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Delegates gathered excitedly in San Diego at the 2009 annual meeting of the Intelligent Transportation Society of America for a demonstration of autonomous vehicle travel. What they saw was really a combination of adaptive cruise control, maintained distance and lane alignment. The demonstration took place along just a few miles of road. 

At the time, the barriers to AV technology were considerable and true autonomy seemed out of reach. But the private sector has continued to plough millions into AV design. The advent of 5G and advances in vehicle electrification have propelled the sector even further. And at the recent ITS World Congress, the chief executives of major automakers such as General Motors and Ford announced that the production of advanced autonomous vehicles was integral to their strategy.  

Some forms of AV are already very much a reality. The technology is being rolled out in the agricultural sector, shuttle services for corporate and university campuses are readily available, and innovation around autonomous trucking systems is reaching an inflexion point.  

The technology required for passenger cars is advancing rapidly too. Google’s self-driving car project Waymo has run robotaxi pilots in Arizona and California. The timescale for commercial-scale adoption of level-four autonomy – vehicles operating in geofenced areas – has been pushed back to at least 2025. “In terms of level-five cars that can go anywhere, with no steering wheel or pedals while you sit in the back seat and read, that is probably not going to happen before 2030,” says Peter Durante, whom Macquarie Infrastructure and Real Assets hired last year in a tech and innovation role. 

Time horizons may have shifted, but autonomous vehicles are on their way. When combined with advances in ride-sharing technology, the implications for infrastructure are enormous. Durante believes that the impact of AV on traditional infrastructure assets such as roads, bridges and tunnels will be positive. While there may be fewer cars on the roads overall, road travel will be more efficient and there will be more of it.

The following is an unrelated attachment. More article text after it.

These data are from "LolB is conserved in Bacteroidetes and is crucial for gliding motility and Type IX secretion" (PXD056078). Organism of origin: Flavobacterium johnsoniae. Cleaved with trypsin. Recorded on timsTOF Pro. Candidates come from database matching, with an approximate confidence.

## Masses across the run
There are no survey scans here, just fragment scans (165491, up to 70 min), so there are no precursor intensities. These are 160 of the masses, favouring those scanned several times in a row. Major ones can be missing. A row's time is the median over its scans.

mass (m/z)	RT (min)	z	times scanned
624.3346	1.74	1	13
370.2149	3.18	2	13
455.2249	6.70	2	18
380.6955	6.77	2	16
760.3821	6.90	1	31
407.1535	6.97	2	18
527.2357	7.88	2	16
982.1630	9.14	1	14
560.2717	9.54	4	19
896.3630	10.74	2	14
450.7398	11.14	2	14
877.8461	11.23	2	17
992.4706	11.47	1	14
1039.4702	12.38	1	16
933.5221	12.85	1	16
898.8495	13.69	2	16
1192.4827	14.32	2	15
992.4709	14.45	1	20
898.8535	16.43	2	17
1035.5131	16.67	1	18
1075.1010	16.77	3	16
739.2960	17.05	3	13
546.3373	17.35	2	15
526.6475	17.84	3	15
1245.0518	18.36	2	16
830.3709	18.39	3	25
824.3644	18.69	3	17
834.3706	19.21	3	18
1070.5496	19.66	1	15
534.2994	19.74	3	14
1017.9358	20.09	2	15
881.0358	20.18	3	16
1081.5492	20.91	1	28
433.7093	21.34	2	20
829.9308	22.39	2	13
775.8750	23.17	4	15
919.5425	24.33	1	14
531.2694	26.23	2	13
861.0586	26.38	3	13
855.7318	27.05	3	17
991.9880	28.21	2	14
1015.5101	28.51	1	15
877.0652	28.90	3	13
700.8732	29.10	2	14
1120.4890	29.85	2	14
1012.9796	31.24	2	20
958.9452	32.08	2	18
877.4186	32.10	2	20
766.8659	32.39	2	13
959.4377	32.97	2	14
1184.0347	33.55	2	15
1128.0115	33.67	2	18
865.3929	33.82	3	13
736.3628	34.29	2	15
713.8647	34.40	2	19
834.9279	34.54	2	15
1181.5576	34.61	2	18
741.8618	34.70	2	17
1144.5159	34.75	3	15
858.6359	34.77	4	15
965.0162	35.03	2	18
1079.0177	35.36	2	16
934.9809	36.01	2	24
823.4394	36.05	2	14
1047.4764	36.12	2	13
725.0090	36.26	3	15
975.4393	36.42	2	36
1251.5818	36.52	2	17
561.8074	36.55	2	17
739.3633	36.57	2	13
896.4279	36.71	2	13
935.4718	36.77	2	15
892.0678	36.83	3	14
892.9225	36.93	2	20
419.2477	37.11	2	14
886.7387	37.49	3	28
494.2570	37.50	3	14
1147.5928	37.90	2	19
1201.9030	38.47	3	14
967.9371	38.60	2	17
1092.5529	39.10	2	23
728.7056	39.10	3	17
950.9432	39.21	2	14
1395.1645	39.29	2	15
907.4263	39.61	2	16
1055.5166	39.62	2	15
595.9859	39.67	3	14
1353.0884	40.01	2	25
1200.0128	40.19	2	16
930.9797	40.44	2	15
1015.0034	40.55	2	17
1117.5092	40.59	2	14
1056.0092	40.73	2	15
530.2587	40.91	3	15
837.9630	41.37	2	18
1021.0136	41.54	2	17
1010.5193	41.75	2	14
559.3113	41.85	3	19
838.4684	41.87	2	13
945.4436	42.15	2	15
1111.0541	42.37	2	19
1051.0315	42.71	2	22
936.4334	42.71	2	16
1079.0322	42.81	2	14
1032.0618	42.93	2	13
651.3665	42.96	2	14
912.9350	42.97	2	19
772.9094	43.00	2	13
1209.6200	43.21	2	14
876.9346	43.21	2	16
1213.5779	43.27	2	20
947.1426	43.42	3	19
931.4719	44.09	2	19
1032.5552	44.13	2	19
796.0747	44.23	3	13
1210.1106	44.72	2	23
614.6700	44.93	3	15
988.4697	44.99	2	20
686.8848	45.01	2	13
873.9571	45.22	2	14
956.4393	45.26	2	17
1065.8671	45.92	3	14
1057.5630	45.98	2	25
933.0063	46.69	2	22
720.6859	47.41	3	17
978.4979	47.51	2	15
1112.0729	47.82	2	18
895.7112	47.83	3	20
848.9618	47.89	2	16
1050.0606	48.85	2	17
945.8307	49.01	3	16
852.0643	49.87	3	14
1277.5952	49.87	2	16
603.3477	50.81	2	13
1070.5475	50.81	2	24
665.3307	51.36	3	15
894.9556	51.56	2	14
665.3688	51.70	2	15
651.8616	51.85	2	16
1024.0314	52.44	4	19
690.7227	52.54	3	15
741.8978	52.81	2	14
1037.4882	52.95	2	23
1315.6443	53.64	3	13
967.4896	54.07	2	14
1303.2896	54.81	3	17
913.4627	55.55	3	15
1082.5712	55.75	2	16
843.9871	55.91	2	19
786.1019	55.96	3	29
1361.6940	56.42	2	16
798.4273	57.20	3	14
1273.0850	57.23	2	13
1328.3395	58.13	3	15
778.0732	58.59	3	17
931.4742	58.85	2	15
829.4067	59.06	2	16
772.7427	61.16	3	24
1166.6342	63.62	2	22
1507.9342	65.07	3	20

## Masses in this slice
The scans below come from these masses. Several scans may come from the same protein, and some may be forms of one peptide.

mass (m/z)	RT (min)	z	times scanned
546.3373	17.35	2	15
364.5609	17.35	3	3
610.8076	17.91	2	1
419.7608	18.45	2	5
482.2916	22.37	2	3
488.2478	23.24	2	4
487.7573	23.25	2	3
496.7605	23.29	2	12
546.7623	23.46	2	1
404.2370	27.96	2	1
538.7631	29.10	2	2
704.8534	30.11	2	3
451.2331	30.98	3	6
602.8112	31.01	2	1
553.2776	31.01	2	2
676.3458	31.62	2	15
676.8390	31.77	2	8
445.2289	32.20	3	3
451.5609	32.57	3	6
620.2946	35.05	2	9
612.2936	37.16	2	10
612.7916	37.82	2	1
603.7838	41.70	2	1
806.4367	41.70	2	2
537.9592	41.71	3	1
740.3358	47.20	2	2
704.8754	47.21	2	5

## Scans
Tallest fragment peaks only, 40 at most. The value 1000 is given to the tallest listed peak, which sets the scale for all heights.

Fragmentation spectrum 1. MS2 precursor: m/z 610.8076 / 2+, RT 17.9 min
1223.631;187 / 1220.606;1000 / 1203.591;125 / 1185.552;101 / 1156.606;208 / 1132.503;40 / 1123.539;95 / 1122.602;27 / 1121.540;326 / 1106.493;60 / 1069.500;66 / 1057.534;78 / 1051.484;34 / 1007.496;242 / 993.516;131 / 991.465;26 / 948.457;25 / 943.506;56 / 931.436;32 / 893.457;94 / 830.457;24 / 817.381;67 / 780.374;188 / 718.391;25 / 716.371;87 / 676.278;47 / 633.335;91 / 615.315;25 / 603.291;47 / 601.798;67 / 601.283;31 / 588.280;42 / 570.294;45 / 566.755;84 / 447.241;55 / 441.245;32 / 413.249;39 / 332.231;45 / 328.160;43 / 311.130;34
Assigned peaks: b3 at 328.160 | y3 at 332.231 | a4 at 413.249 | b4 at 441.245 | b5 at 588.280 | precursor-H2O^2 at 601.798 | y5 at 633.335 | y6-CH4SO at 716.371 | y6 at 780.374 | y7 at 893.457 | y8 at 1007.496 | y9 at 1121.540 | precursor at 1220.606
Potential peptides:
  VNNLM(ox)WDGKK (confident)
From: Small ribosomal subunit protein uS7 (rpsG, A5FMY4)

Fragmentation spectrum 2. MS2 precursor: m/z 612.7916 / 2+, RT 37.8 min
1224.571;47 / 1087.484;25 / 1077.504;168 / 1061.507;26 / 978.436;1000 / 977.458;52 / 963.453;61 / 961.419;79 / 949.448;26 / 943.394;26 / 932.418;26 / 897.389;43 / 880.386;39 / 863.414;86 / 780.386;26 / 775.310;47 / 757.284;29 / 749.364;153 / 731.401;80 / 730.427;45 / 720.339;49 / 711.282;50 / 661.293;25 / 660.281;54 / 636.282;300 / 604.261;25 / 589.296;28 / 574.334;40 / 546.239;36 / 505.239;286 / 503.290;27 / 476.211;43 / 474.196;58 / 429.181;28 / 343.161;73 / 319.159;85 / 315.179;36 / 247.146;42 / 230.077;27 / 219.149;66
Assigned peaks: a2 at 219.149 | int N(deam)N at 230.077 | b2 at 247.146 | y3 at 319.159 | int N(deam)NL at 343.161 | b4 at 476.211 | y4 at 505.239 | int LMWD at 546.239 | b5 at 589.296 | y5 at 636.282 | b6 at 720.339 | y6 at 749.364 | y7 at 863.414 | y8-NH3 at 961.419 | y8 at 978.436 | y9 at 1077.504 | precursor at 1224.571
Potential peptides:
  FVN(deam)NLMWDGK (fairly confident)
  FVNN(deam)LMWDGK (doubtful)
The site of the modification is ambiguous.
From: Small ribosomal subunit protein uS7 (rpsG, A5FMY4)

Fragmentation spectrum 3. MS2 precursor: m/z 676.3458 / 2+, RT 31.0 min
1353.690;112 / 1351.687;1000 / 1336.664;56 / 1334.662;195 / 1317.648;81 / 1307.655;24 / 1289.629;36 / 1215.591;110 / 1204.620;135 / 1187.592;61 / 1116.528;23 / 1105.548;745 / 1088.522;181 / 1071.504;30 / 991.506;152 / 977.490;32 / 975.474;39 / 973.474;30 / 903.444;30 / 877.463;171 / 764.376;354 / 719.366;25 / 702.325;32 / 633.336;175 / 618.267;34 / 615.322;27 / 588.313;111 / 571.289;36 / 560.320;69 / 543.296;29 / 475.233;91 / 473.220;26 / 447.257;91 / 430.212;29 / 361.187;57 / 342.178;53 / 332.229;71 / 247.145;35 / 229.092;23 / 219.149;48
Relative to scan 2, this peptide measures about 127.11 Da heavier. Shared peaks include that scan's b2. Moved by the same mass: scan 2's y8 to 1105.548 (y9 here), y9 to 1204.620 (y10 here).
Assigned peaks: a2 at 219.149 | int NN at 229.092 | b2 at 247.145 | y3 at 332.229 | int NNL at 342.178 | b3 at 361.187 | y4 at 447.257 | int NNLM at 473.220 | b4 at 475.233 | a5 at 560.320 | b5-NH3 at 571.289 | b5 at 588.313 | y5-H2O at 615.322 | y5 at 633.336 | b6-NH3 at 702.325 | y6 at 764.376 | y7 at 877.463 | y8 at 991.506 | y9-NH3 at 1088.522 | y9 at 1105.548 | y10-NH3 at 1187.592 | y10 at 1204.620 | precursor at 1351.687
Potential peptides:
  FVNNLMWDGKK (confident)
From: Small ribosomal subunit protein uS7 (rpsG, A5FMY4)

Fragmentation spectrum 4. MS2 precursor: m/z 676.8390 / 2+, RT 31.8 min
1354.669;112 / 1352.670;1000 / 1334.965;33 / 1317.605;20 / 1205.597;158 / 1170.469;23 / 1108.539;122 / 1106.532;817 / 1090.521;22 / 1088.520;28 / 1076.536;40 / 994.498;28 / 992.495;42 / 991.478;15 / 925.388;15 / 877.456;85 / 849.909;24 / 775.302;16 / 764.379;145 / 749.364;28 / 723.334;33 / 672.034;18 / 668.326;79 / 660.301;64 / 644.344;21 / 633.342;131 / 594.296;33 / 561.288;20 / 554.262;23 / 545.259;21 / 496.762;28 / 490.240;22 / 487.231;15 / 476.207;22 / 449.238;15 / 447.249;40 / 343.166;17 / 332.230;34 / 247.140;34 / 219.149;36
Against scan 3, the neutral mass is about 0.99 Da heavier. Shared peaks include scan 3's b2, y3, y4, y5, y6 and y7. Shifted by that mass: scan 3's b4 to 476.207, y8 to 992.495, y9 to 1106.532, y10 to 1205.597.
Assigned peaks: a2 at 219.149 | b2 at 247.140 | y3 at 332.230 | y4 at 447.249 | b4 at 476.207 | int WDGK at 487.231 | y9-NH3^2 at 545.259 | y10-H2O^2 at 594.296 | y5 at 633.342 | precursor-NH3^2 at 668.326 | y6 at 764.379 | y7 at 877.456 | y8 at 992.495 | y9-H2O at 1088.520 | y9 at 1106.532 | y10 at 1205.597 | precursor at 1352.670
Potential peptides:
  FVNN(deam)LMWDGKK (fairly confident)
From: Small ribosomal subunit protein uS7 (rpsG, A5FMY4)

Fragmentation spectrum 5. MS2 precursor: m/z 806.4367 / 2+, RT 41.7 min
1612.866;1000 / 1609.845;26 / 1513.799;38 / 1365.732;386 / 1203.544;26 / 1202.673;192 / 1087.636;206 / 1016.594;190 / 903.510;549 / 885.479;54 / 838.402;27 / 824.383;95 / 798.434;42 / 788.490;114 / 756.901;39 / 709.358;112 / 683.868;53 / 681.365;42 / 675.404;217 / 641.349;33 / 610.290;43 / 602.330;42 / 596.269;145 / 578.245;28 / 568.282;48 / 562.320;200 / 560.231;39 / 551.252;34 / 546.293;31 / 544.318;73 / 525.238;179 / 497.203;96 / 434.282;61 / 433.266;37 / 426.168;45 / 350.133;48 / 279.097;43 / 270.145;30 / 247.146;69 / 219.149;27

“Shared autonomous transportation services – robotaxis – will drive down the cost per mile,” says Durante. “That means you can expect more travel.  

“It’s the same dynamic we saw with air travel. As mobility becomes cheaper, there will be more mobility. Autonomous travel will also widen the mobile population, enabling those who can’t currently drive, due to age or disability, to access cars.” 

Massive amounts of investment will be required to create smart roads capable of interacting with autonomous vehicles. “5G will be critical to the type of data exchange required between autonomous vehicles and the urban environments where they operate,” says Ross Israel, head of global infrastructure at QIC.  

Autonomous vehicles will be massive producers and consumers of data. The need for connectivity will soar, creating ancillary demand for fibre, towers and data storage – and associated energy requirements. Ultimately, the fleets may even become infrastructure assets themselves, akin to public transport investments. 

The combination of autonomous vehicles and ride-sharing could displace car ownership, reducing the number of vehicles on the road and changing car parking facilities. 

On-street parking will be particularly affected. Mobility-as-a-service schemes will see vehicles dropping passengers at their destination before moving on or retiring to a charging station. QIC’s Israel says significant investment will be required in kerbside management schemes at large demand generators such as hospitals, airports and railways: “AVs and the associated infrastructure will redefine high-density areas where there is significant congestion. Kerbside management will be key with respect to drop-off and pick-up efficiency.”  

Car park conundrum 

Some airports are already exploring pick-up/drop-off schemes. Durante says airports are also at the forefront of efforts to repurpose excess parking capacity, including the possibility of air taxis integrated with conventional aviation. 

There will also be a need for large-scale parking, where AVs can “nest”. “The fleets will need to be parked somewhere, to be charged, serviced and cleaned,” Durante says. “That will create significant demand in appropriate locations.” 

But these car parks may be very different in terms of the services they offer. Some of the largest companies are already working with manufacturers and electricity companies to reserve charging spaces for electric vehicles. 

The design of car parks will also need to change. Autonomous vehicles will be better at manoeuvring than human drivers. Having dropped their passengers off, there will be no need to open doors, so cars can be parked closer together. And rather than an ‘island’ formation that allows all vehicles to move freely in and out, a grid-based structure will prove most efficient, with outer cars moving aside to let inner cars leave. University of Toronto research into optimal parking formations used AI to devise a system that would allow 87 percent more cars than conventional methods.  

There may be fewer vehicles on the road – or in car parks – in an autonomous future, but there is plenty of opportunity for investors to facilitate the transition.